About 4.5 billion years ago, a Mars-sized object smashed into the young Earth, spraying debris that coalesced to form the moon, many scientists think. Some remnants of that object, called Theia, exist today as large amounts of dense material sitting atop Earth’s core, researchers propose November 1 in Nature.
In recent years, geophysicists have discovered continent-sized zones of rock at the base of Earth’s mantle where seismic waves travel abnormally slowly, suggesting the rock there is denser than the rest of the mantle rock. One of these blobs, known as large low-velocity provinces, lies beneath Africa. The other lies half a world away beneath the Pacific Ocean, says Qian Yuan, a planetary geodynamicist at Caltech.
Some researchers have suggested these masses are the remnants of tectonic plates that were shoved beneath others and then sunk down to the boundary between Earth’s outer core and the overlying mantle. But Yuan and his colleagues offer a different origin story.
The moon is only about 2 percent the mass of Earth, which leaves a substantial amount of Theia unaccounted for. So, using supercomputer simulations, the researchers tracked the fallout from a smashup between the nascent Earth and another object about 10 percent as massive.
In the simulations, each body before the collision had a dense iron core swaddled by a mantle of lighter rocks. Each object was digitally subdivided into particles about 10 kilometers across, so that the postimpact fragments could be tracked, says study coauthor Vincent Eke, a computational physicist at Durham University in England. In all, the team’s simulations tracked about 100 million particles, he notes.
The simulations suggest that a large part of Theia’s core — equivalent to about 3 percent of Earth’s mass today — was left on our planet. Soon after the collision, that dense molten material would have sunk to join Earth’s core. Meanwhile, a large volume of Theia’s mantle, up to 5 percent of Earth’s mass, was embedded in the uppermost 1,400 kilometers or so of Earth’s mantle, the study finds.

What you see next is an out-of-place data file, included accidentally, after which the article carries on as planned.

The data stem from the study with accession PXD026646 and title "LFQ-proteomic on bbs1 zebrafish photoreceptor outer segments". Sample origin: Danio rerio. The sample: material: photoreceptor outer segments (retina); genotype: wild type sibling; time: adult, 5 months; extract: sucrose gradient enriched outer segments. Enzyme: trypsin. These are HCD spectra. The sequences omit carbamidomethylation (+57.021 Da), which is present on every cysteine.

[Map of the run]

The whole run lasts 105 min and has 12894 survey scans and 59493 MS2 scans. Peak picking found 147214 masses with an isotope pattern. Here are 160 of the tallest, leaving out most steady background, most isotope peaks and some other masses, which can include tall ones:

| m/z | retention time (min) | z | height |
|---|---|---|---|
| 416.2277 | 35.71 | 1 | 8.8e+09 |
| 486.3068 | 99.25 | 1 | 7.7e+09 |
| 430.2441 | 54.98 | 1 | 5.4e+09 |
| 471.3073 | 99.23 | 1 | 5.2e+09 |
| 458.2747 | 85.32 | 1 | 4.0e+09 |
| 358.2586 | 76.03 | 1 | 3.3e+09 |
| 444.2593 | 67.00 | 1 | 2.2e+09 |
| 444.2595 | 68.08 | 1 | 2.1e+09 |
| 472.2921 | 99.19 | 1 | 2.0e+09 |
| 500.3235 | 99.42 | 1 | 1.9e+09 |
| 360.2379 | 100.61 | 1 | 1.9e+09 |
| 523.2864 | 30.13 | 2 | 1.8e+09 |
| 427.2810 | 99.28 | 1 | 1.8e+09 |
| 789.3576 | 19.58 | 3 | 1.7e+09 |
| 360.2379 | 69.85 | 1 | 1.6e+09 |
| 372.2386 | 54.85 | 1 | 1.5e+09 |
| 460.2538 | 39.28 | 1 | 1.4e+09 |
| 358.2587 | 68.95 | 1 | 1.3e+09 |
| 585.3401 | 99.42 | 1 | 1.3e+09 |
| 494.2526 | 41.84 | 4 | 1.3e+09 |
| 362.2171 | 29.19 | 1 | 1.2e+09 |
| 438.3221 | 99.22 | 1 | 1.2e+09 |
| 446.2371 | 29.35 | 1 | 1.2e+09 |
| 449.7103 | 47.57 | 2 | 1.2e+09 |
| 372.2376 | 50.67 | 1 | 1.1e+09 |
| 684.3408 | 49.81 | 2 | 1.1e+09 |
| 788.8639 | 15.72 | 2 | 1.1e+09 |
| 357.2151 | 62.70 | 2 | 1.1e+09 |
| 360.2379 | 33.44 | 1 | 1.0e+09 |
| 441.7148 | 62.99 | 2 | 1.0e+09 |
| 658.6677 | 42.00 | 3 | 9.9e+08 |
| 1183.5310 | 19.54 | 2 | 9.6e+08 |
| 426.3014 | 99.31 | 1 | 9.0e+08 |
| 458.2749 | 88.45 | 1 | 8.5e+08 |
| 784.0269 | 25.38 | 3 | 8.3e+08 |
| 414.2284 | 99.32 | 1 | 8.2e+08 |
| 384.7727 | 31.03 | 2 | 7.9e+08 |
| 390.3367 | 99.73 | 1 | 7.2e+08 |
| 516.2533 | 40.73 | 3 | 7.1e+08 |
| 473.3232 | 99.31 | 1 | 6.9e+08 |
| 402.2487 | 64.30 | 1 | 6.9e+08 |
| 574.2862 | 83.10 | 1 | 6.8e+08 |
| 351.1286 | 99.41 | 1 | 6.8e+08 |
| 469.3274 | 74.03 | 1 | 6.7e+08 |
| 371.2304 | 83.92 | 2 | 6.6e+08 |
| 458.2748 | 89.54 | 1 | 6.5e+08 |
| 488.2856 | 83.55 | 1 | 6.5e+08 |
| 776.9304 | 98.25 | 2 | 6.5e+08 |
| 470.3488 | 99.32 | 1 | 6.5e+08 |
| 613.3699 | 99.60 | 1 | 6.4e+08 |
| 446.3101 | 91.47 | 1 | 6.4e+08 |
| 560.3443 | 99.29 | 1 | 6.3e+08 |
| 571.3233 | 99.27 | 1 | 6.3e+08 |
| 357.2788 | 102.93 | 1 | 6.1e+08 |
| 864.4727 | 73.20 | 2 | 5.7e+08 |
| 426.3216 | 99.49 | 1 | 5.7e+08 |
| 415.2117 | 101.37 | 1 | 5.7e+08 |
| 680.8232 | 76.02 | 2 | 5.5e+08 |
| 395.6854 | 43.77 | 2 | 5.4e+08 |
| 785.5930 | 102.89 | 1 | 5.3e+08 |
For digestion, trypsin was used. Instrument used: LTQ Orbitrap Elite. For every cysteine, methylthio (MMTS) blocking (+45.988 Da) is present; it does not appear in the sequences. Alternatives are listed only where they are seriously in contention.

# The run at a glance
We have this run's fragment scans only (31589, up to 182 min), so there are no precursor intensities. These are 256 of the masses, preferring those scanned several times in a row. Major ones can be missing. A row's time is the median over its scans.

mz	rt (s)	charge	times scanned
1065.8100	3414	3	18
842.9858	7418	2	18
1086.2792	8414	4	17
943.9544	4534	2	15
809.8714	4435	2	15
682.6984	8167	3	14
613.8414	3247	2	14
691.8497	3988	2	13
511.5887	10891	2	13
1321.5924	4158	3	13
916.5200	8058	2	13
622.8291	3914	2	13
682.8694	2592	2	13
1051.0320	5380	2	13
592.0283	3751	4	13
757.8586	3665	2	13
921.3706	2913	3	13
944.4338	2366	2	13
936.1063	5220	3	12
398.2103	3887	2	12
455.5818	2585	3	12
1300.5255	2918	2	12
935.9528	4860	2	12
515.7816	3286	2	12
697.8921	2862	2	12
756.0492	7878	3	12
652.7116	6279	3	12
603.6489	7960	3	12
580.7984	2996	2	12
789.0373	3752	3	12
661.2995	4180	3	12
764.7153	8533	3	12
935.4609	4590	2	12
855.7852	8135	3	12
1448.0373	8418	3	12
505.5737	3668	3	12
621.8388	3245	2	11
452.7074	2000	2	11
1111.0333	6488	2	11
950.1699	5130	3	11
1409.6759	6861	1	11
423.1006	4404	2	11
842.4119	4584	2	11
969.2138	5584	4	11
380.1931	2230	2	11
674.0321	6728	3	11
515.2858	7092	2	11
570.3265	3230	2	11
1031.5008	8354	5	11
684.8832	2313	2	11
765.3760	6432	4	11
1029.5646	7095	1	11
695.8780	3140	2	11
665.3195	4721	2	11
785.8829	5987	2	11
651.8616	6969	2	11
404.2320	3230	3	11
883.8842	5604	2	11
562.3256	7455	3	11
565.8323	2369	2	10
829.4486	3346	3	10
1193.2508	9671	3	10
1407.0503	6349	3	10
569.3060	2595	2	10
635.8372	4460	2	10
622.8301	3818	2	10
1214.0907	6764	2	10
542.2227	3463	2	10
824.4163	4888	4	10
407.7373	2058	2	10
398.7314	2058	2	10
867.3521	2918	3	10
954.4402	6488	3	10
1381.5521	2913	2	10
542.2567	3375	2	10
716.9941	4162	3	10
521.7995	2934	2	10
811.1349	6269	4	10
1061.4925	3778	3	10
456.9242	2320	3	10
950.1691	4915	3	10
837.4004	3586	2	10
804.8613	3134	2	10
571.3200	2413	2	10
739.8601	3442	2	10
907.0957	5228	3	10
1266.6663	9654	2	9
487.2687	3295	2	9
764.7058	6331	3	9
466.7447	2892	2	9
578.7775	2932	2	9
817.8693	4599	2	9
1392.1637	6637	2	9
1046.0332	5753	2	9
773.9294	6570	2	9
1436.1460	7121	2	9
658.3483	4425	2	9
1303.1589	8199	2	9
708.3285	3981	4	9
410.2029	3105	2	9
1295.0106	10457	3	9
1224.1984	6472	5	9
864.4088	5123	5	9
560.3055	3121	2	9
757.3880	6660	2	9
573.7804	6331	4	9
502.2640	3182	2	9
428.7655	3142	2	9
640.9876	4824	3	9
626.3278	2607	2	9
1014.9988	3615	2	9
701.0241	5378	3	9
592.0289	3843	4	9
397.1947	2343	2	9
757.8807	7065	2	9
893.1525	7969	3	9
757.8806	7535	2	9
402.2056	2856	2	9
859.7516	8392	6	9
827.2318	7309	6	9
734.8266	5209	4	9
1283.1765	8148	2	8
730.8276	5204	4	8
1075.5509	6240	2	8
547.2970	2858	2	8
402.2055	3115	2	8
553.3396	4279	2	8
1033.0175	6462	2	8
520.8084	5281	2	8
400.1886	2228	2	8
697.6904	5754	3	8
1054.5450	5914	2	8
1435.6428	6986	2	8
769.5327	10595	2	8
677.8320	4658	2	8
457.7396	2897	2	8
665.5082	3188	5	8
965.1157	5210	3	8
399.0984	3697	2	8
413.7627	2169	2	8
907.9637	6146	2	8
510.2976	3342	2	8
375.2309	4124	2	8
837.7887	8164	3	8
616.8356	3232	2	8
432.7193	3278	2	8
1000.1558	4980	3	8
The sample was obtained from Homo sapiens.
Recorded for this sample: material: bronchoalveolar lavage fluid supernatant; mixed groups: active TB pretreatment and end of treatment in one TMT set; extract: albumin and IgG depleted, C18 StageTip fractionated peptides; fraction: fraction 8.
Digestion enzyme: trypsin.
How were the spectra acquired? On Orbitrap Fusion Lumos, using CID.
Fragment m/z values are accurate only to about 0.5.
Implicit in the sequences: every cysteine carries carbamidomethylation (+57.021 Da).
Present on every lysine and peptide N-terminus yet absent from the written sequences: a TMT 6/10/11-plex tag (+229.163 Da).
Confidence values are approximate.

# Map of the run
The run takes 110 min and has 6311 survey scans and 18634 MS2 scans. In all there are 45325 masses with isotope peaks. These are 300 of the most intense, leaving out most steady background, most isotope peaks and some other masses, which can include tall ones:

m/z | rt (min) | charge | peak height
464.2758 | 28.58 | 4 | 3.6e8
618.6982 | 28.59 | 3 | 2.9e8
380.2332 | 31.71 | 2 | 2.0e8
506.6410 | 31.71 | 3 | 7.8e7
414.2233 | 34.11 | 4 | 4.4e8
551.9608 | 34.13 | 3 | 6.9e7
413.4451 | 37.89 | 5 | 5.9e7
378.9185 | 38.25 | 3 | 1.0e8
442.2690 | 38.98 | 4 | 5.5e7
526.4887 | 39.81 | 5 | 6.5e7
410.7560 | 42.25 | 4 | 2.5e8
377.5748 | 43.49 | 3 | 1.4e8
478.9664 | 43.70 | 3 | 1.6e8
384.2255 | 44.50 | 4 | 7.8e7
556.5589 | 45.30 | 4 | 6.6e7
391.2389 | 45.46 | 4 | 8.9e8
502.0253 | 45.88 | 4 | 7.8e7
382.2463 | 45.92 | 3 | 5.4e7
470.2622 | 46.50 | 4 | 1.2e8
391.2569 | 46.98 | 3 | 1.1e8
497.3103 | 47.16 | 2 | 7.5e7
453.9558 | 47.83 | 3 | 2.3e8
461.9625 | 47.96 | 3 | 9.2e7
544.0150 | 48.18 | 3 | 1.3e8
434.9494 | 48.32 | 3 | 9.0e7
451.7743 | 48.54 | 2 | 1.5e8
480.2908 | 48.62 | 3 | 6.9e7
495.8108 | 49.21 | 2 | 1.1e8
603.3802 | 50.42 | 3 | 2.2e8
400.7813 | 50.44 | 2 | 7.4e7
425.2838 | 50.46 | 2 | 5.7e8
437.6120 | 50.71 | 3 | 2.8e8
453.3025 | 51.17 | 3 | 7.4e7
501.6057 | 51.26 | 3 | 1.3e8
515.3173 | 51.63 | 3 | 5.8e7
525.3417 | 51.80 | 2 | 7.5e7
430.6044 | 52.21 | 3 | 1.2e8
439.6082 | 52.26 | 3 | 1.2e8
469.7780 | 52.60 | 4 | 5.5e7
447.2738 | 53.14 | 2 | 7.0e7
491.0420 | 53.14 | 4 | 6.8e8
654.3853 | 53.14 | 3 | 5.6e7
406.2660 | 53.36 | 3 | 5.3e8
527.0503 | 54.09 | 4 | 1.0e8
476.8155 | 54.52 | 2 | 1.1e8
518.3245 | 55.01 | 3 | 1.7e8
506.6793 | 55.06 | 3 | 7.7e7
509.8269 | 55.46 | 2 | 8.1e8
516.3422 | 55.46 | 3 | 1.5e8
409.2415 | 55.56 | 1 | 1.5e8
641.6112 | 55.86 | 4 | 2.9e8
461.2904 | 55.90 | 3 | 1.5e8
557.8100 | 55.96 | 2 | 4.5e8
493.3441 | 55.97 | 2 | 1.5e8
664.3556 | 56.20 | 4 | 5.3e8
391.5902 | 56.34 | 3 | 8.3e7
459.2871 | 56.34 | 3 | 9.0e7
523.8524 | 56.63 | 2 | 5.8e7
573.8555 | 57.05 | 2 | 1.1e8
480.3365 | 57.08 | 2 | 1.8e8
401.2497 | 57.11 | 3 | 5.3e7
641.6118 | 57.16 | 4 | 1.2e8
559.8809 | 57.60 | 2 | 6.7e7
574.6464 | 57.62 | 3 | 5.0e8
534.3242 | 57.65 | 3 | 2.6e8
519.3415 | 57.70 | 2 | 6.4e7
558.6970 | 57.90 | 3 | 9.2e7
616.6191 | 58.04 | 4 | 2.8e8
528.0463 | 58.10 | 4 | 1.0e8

Moon rocks suggest that Theia’s mantle contained higher proportions of iron oxide minerals. That means it was probably a few percent denser than Earth’s mantle, Yuan says. Over the few tens of millions of years that followed the collision, that denser-than-average material slowly sank to accumulate and form the large low-velocity provinces, the researchers suggest.
Although many researchers have suggested that these low-velocity provinces are the remnants of tectonic plates, others have proposed that they’re high-density remnants of Earth’s original magma ocean that sank to the lowermost levels of Earth’s mantle. Attributing them to material left in the wake of the collision between Theia and the nascent Earth “is a new idea, I think,” says Paul Tackley, a geodynamicist at ETH Zurich who was not part of the new study.
Whether or not a run-in with Theia is what created the low-velocity provinces, it’s at least plausible that they’ve lasted the nearly 4.5 billion years since the moon’s formation, Tackley says. If the materials in those zones are dense enough to resist mixing with the overlying mantle as it slowly flows across them, he says, “they can survive over geological time.”
Known as the “giant impact hypothesis,” a collision between Earth and a protoplanet remains the leading theory of how the moon formed. Previously, researchers have suggested that such a collision would help explain the slight chemical differences between moon rocks and Earth’s (SN: 6/5/14). And scientists recently proposed that a collision between the nascent Earth and Theia, besides creating our planet’s moon, also may have jump-started plate tectonics (SN: 3/15/23).